The rise of natural catastrophes and climate change to third and sixth respectively is telling. Recent years have shown the frequency and severity of weather events are increasing. In 2021, global insured catastrophe losses are expected to be in excess of $100bn – the fourth highest year on record.

Hurricane Ida in the US may have been the costliest event, but more than half of the losses came from so-called secondary perils such as floods, thunderstorms, tornadoes and even winter freezes, which can often be local, but increasingly costly events. More are expected.

Respondents are concerned about the physical loss and supply chain impact from climate change-related weather events. However, they are also worried about managing the transition to a low carbon economy and increasing regulation, reporting requirements and litigation with “lack of actions taken to address climate change” being the second highest ESG concern behind cyber.

Although cyber risk is perceived as posing a more immediate threat to business than climate change – it accounts for more responses than climate change and natural catastrophes combined – these two perils are also linked by the fact that two of the most significant impacts expected from changes in legislation and regulation (the fifth top risk) in 2022 will be around big tech and sustainability. Meanwhile, within climate change, resource depletion is a growing risk for companies that is likely to receive increasing attention from regulators in future.

With pandemic outbreak dropping to fourth place in this year’s rankings (from second in 2021), companies’ Covid-19 concerns appear to be easing, although the survey pre-dates the Omicron variant. However, the majority of businesses (89%) say they feel relatively well prepared for a future pandemic event but Omicron is a reminder that Covid-19 remains an unpredictable threat, with potentially long-term and far-reaching consequences. This is reflected in the rankings of BI and cyber, but also by the entry of shortage of skilled workforce into the top 10 risks at number nine, with staff absences and shortages expected to disrupt business again in 2022.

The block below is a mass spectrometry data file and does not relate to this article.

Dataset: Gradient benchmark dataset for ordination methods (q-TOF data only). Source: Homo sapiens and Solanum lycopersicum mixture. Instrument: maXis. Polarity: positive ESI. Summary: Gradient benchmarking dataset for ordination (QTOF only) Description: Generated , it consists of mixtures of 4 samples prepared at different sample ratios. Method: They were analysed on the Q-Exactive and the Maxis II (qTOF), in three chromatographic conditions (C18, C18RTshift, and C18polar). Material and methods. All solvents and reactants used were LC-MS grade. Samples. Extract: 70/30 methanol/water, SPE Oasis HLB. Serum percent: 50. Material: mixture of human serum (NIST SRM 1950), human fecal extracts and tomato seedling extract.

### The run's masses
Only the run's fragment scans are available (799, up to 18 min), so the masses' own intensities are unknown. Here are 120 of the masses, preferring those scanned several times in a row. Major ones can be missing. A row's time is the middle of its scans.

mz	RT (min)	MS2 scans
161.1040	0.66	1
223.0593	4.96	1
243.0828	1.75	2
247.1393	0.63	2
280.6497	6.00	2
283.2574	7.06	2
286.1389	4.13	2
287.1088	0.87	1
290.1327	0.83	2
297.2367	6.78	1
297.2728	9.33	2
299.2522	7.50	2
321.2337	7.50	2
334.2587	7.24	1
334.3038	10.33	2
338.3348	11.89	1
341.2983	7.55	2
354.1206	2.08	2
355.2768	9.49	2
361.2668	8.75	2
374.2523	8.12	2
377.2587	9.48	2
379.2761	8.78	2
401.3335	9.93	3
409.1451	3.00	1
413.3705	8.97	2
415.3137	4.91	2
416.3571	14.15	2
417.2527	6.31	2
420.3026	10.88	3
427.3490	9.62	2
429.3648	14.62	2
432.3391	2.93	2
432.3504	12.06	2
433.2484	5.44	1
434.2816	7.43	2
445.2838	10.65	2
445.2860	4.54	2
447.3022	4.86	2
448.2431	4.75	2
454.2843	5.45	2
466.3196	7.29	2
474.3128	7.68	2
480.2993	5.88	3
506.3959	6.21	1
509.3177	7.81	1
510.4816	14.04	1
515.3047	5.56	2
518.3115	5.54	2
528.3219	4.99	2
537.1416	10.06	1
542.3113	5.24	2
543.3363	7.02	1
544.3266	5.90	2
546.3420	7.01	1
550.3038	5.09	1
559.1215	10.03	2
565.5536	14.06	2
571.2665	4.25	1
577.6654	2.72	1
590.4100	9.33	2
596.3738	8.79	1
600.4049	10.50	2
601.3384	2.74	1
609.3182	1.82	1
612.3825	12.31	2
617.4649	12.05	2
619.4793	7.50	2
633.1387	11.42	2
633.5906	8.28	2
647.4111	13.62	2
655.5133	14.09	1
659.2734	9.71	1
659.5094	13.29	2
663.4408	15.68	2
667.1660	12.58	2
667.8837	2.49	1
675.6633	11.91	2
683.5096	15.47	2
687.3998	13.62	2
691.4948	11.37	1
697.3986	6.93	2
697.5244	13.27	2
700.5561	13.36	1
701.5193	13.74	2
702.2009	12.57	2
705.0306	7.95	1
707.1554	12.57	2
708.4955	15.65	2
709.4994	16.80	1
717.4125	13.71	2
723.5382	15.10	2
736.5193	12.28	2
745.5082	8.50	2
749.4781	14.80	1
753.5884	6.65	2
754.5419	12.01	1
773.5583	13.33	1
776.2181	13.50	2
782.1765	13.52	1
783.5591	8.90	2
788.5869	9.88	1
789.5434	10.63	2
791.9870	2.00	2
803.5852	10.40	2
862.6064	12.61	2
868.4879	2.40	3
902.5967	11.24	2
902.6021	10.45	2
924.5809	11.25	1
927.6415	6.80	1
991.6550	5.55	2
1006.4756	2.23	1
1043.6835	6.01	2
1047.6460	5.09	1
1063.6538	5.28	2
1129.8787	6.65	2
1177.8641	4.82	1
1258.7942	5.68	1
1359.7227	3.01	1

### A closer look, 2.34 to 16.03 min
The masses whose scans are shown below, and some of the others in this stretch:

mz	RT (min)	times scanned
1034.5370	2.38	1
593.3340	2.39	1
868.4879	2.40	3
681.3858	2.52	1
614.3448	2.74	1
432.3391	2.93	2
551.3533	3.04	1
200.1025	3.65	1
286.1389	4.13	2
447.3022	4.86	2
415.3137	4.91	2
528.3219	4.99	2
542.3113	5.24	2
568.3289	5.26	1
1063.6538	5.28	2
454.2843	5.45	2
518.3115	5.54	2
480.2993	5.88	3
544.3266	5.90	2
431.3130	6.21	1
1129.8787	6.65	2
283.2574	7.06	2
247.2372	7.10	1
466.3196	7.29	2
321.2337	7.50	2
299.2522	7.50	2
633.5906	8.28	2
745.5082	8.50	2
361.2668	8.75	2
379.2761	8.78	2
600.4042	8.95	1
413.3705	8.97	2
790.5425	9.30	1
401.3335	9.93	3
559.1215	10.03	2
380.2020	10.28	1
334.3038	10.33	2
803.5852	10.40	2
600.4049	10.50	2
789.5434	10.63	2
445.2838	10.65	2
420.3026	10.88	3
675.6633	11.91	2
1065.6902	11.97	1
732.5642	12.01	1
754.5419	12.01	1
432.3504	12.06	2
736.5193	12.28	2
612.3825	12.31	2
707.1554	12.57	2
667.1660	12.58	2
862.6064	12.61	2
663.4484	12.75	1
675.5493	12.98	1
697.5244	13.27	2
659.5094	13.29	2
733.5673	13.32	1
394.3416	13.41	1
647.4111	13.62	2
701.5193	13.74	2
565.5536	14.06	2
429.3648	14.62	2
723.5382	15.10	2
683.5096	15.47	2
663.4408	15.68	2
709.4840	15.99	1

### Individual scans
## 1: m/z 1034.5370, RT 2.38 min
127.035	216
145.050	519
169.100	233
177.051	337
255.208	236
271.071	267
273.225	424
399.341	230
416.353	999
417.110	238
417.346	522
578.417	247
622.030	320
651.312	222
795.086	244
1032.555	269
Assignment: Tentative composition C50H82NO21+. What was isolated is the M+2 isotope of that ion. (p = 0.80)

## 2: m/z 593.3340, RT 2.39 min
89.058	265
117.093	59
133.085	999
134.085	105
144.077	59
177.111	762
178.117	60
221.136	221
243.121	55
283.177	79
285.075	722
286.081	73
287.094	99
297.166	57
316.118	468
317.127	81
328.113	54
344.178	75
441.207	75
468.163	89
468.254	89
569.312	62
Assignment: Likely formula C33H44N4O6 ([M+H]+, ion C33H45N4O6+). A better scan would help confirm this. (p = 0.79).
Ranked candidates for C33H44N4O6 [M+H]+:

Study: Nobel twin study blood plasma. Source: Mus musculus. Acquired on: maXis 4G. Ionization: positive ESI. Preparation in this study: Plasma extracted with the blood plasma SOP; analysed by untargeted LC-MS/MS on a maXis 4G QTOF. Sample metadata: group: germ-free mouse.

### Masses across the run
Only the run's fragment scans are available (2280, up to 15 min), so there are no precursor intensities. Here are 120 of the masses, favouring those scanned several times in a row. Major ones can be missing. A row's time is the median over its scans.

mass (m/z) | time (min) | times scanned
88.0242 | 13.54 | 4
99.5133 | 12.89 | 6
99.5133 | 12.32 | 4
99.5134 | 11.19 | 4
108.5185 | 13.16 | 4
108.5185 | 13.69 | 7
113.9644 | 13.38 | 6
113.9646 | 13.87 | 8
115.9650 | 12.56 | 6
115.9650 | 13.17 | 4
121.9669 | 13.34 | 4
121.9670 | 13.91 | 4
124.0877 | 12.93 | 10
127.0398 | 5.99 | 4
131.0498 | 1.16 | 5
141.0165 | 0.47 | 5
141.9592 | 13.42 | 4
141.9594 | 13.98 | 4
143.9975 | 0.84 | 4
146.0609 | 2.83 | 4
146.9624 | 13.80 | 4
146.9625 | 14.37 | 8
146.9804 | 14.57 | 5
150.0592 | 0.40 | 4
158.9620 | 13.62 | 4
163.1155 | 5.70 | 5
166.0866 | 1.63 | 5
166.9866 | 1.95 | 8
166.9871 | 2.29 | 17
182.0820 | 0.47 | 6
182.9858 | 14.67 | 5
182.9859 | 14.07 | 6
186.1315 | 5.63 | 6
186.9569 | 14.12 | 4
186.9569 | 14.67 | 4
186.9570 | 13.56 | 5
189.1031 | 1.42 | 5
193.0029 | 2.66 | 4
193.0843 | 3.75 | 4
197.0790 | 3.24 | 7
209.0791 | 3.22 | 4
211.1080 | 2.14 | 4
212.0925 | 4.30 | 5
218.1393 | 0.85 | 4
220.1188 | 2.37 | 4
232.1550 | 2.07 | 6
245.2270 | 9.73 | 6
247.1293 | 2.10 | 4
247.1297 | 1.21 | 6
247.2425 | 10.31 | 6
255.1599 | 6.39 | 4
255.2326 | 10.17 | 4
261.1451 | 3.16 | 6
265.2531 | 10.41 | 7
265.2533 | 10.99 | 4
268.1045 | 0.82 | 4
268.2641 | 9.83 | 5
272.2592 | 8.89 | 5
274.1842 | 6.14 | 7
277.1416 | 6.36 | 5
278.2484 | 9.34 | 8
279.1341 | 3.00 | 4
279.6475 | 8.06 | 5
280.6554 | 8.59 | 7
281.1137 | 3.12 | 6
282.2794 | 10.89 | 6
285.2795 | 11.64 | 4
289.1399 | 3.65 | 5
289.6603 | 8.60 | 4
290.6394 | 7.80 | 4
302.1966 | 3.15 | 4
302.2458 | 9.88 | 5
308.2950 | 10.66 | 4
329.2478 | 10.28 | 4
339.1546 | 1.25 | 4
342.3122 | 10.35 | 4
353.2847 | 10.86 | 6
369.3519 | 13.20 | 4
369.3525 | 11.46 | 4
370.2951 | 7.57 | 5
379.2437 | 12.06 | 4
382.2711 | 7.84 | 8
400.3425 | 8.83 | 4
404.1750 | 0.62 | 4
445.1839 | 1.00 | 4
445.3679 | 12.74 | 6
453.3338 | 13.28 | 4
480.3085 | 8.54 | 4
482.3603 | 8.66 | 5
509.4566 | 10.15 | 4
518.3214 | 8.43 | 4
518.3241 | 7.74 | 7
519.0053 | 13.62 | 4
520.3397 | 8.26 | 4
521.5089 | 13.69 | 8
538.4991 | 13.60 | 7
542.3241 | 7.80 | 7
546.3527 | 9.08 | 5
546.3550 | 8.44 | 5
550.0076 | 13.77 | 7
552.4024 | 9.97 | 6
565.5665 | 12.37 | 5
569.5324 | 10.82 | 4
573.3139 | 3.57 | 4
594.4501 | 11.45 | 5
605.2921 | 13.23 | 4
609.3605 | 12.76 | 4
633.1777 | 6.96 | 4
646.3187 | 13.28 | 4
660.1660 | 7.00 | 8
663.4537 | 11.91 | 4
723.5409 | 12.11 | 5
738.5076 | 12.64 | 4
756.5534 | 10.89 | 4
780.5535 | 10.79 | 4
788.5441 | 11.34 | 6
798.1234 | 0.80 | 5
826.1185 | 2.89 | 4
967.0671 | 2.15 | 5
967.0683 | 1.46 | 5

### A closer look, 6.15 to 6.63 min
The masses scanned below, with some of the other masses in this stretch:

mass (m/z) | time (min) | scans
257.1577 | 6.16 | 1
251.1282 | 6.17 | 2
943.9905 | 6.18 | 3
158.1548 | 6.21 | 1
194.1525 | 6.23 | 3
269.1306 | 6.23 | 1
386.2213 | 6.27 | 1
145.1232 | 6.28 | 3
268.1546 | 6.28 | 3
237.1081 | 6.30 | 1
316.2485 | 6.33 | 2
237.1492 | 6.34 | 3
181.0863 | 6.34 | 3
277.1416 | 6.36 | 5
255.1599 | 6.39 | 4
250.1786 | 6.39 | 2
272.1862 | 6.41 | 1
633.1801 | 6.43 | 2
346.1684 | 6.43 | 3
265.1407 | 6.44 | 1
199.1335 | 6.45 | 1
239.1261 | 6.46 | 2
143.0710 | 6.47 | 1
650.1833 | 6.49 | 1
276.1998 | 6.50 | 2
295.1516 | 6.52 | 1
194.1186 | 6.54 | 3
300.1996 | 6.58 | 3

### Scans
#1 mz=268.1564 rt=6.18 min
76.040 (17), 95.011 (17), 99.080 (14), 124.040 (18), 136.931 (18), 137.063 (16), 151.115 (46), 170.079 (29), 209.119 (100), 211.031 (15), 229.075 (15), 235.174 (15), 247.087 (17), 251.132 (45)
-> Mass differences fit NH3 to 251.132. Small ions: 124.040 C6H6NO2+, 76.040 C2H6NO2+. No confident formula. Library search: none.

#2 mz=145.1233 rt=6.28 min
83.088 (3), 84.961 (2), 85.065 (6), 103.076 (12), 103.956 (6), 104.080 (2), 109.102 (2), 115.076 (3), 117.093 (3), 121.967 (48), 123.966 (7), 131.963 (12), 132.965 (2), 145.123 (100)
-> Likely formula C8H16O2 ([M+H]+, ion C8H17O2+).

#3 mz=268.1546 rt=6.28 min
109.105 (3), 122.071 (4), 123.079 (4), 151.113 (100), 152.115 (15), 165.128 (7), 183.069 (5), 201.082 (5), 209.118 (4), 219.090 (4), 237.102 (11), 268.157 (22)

The disruption of the past year means awareness of BI risk is moving beyond risk management departments and becoming an important issue across entire companies, triggering reviews of exposures, business resilience and critical supply chains. There is a growing desire and willingness among top management to bring greater transparency to supply chains with organizations investing in tools and systems and working with data to better understand the risks. Increasingly, businesses and insurers see the need to build resilience against the major causes of BI as a competitive advantage.

For example, as the cyber risk landscape evolves, insurers are helping clients improve their cyber security resilience. AGCS now assesses each insurance submission it receives against specific criteria. Assessments look for proactive technology controls, as well as regular backups, patching, training, business continuity arrangements and crisis response capabilities.

Businesses and insurers also have to become more resilient against extreme weather events. Previous once-in-a-century events may well occur more frequently in future. At the same time, with secondary perils accounting for a growing number of losses, current modeling capabilities and risk mitigation strategies will need to be reassessed and improved.